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Learning a new sport can be daunting. And even as you start to master pickleball basics, you might run into an obstacle of a different kind: pickleball terminology. Once you know the terms used in the sport, learning becomes faster and easier. Here’s your guide to pickleball terms!
From important gameplay terms to pickleball slang, here are the terms you need, organized by topic:
Paddle: This is what you hit the ball with; it’s to pickleball what a racquet is to tennis.
Face: This is the flat surface where the paddle contacts the ball.
Grip: This is either how you hold the pickleball paddle or the material around the handle.
Head: This is the part of the paddle above the handle.
Parts of the Pickleball Court
Centerline: This is the line that runs down the middle of the court between the non-volley zone line and the baseline. It divides the service court into two equal halves.
Cross-court: This is the part of the court diagonally opposite the side court you’re on.
Kitchen: Another name for the non-volley zone, an area extending 7 feet back from the net where players must wait for a bounce before hitting the ball. The kitchen/non-volley zone has many of its own rules.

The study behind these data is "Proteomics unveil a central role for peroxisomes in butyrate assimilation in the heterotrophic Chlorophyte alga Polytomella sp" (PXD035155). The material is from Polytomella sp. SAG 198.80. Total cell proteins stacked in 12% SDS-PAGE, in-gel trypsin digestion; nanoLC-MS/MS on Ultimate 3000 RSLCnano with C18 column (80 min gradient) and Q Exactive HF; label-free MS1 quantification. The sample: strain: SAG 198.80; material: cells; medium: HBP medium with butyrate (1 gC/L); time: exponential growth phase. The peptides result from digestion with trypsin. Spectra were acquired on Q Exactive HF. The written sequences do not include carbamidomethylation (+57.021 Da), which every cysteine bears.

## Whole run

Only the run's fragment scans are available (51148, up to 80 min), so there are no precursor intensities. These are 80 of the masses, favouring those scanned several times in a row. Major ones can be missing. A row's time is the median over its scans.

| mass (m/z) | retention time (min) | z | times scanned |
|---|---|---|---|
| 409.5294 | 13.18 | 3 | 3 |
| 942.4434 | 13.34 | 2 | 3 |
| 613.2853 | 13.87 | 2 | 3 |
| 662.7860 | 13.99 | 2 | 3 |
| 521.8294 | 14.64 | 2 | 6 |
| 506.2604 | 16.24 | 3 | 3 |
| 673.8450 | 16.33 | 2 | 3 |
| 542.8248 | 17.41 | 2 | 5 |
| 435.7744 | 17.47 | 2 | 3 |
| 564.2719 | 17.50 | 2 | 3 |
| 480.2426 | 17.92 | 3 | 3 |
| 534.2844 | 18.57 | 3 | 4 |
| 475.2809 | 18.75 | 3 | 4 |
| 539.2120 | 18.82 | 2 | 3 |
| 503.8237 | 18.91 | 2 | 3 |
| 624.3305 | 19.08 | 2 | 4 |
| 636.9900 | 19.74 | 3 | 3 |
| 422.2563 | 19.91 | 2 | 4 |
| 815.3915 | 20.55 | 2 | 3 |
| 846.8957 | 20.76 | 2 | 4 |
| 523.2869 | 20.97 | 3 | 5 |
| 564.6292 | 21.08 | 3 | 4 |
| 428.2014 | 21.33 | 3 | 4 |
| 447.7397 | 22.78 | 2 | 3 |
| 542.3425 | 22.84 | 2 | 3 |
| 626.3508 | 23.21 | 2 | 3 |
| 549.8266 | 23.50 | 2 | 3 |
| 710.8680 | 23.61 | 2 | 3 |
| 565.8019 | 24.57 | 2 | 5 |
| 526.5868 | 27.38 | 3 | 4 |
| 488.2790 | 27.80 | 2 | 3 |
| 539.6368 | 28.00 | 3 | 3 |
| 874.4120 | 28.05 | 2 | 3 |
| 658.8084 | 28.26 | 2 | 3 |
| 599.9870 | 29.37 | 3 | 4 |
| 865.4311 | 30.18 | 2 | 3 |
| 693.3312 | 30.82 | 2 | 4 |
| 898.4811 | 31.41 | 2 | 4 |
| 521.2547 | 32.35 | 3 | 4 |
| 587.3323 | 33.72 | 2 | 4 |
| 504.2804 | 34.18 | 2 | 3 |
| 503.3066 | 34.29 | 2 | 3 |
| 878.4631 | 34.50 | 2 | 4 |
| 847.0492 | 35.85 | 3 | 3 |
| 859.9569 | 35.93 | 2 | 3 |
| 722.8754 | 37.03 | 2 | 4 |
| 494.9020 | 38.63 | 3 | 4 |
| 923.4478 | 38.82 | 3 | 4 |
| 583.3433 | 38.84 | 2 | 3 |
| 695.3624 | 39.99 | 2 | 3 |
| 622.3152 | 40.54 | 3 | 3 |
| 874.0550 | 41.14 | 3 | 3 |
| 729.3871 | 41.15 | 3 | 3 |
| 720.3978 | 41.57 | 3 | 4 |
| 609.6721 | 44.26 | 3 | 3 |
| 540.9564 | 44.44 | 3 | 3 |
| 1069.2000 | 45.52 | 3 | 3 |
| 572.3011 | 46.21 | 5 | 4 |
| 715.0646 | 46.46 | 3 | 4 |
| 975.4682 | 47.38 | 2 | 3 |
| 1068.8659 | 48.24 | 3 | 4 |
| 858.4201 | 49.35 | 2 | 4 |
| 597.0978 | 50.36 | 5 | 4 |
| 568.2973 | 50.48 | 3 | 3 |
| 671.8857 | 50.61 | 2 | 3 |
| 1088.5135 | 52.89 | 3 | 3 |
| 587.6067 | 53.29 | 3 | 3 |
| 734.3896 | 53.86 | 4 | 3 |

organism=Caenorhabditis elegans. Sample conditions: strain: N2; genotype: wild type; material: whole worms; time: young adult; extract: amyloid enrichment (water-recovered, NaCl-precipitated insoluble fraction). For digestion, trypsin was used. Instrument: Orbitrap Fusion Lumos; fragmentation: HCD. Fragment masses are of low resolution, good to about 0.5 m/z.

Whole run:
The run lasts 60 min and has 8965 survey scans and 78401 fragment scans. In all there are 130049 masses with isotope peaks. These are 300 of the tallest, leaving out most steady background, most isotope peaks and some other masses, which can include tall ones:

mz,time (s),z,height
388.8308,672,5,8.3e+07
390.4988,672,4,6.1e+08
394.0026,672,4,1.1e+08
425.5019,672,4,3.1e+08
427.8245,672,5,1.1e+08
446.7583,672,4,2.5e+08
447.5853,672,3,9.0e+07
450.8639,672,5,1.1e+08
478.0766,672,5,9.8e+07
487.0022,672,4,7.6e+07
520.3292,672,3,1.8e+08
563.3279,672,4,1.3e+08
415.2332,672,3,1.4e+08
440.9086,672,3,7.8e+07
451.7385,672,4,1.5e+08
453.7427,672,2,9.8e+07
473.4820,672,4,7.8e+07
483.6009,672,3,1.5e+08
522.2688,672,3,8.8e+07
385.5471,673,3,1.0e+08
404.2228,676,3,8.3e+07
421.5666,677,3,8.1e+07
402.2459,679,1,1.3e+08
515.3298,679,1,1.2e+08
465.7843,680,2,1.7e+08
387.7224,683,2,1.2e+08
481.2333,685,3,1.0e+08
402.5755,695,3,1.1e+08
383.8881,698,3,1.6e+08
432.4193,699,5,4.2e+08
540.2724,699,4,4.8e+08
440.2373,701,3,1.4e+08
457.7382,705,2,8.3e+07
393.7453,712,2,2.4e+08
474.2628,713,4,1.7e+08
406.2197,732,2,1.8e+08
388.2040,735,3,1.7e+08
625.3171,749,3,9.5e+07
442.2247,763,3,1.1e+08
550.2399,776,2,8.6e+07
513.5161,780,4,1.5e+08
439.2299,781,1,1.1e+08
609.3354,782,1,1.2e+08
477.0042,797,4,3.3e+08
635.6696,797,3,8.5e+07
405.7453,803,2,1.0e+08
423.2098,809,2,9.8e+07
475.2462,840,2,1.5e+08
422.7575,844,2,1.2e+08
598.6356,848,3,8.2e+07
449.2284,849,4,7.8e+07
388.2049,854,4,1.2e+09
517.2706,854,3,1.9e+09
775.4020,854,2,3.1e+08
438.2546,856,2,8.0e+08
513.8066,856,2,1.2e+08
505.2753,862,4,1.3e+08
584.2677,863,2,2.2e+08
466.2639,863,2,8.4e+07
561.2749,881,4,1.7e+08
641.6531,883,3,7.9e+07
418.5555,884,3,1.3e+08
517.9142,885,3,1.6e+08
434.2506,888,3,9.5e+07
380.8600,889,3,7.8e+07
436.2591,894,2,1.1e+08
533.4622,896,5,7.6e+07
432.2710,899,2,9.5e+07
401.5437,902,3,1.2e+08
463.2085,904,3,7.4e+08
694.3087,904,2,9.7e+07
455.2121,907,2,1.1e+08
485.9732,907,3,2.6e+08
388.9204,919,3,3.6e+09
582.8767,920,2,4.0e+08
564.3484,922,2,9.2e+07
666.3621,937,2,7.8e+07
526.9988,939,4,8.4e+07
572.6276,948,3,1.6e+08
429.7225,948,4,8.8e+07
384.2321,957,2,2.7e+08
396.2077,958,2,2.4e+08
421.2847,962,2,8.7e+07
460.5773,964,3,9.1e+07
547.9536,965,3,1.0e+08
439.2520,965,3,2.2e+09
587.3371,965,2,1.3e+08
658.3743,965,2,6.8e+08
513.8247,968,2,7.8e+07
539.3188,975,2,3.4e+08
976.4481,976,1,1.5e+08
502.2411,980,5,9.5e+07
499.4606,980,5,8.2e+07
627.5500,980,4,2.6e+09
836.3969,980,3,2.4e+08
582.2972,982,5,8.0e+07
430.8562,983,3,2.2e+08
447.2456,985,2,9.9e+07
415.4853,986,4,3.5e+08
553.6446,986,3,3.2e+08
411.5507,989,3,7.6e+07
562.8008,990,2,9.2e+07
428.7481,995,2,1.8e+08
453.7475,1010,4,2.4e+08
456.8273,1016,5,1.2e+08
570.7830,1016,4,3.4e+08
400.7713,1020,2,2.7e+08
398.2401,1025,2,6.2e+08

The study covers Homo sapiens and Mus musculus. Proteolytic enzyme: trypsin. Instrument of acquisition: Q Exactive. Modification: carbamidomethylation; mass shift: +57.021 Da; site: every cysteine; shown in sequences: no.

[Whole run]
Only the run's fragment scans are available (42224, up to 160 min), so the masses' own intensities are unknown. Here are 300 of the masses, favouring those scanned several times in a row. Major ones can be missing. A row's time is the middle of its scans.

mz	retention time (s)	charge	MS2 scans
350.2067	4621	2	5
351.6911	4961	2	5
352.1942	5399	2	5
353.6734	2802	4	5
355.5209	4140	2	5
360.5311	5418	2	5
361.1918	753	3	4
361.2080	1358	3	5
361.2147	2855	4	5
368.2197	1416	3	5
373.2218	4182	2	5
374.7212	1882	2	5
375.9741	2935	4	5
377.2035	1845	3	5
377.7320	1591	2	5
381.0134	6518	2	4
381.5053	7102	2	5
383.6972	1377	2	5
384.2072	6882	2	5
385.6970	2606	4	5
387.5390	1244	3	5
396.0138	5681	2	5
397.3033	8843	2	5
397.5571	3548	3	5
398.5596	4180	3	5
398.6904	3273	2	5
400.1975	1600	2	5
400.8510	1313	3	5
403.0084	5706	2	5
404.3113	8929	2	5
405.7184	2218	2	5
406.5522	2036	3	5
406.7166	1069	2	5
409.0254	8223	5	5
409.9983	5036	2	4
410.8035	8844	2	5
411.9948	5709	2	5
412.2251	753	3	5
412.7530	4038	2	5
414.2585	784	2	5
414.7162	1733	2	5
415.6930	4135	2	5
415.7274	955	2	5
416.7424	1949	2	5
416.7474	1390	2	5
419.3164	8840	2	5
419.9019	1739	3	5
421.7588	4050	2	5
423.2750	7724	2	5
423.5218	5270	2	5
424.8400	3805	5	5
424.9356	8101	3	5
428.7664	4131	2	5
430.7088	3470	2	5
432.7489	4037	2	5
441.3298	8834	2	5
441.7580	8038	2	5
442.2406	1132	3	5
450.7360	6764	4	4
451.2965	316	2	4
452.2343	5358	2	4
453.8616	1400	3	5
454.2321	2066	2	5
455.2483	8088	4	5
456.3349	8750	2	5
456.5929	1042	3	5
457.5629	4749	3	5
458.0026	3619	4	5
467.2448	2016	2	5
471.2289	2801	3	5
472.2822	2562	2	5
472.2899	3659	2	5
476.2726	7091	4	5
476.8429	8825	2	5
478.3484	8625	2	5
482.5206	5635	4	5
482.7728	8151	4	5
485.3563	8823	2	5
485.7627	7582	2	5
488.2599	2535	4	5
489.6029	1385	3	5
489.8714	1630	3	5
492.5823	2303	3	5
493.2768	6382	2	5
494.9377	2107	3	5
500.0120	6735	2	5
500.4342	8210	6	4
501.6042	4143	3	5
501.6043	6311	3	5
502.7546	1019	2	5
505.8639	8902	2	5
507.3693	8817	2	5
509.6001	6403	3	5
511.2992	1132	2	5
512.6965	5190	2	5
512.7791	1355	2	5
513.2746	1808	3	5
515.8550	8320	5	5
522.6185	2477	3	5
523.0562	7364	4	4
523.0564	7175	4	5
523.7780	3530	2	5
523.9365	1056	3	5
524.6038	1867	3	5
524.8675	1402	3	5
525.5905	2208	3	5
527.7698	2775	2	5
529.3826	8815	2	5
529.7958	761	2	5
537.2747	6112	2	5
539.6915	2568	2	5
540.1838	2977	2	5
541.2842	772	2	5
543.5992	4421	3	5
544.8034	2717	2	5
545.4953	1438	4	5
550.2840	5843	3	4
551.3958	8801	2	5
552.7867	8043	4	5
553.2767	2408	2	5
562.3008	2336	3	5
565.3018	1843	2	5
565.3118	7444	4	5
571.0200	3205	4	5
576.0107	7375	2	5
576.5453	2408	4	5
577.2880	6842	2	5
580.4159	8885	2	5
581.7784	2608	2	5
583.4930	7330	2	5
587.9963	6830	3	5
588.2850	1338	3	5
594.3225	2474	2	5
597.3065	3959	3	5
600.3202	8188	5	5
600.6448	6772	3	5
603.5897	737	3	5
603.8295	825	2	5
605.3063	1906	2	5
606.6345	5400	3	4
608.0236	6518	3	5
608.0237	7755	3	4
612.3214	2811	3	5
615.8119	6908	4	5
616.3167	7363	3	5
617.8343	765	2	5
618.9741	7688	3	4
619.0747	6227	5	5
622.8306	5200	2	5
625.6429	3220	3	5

Midcourt: The part of the court between the non-volley zone and the baseline.
Service Court: This is the part of the court bounded by the non-volley line, baseline, and sideline.
Sideline: The line marking each side of the court.
Types of Pickleball Shots and Ball Hit Terms
Approach Shot: This is when you hit the ball while moving forward toward the pickleball net.
Backspin: If you’ve ever asked “what is a chop in pickleball?” the answer is “backspin.” You might also hear this called a “slice.” Backspin refers to making the ball spin backward as it moves forwards. To do this, you apply spin using a downward motion.
Backhand: A backhand shot is when a player hits the ball on the side opposite their forehand.
Carry: This is a shot where the pickleball doesn’t bounce off the paddle right away. Instead, it’s pushed forward for a moment as the paddle swings forward.
Champion Shot: This is a shot that bounces twice in the opposing non-volley zone.
Chop: This is the same as backspin (see above).
Dink Shot: Often just called a “dink,” this is a soft shot where the ball rises over the pickleball net and lands in the opponent’s non-volley zone.
Double Hit: This is just what it sounds like. In a double hit, one player can hit the ball twice before hitting it to the other side of the court. In doubles pickleball, each player on the team might hit the ball once before hitting the ball back over the net.
Down the Line: This refers to a shot hit parallel to the sideline.
Drive: A drive is a powerful forehand shot that goes toward the back of the court on the opposing side.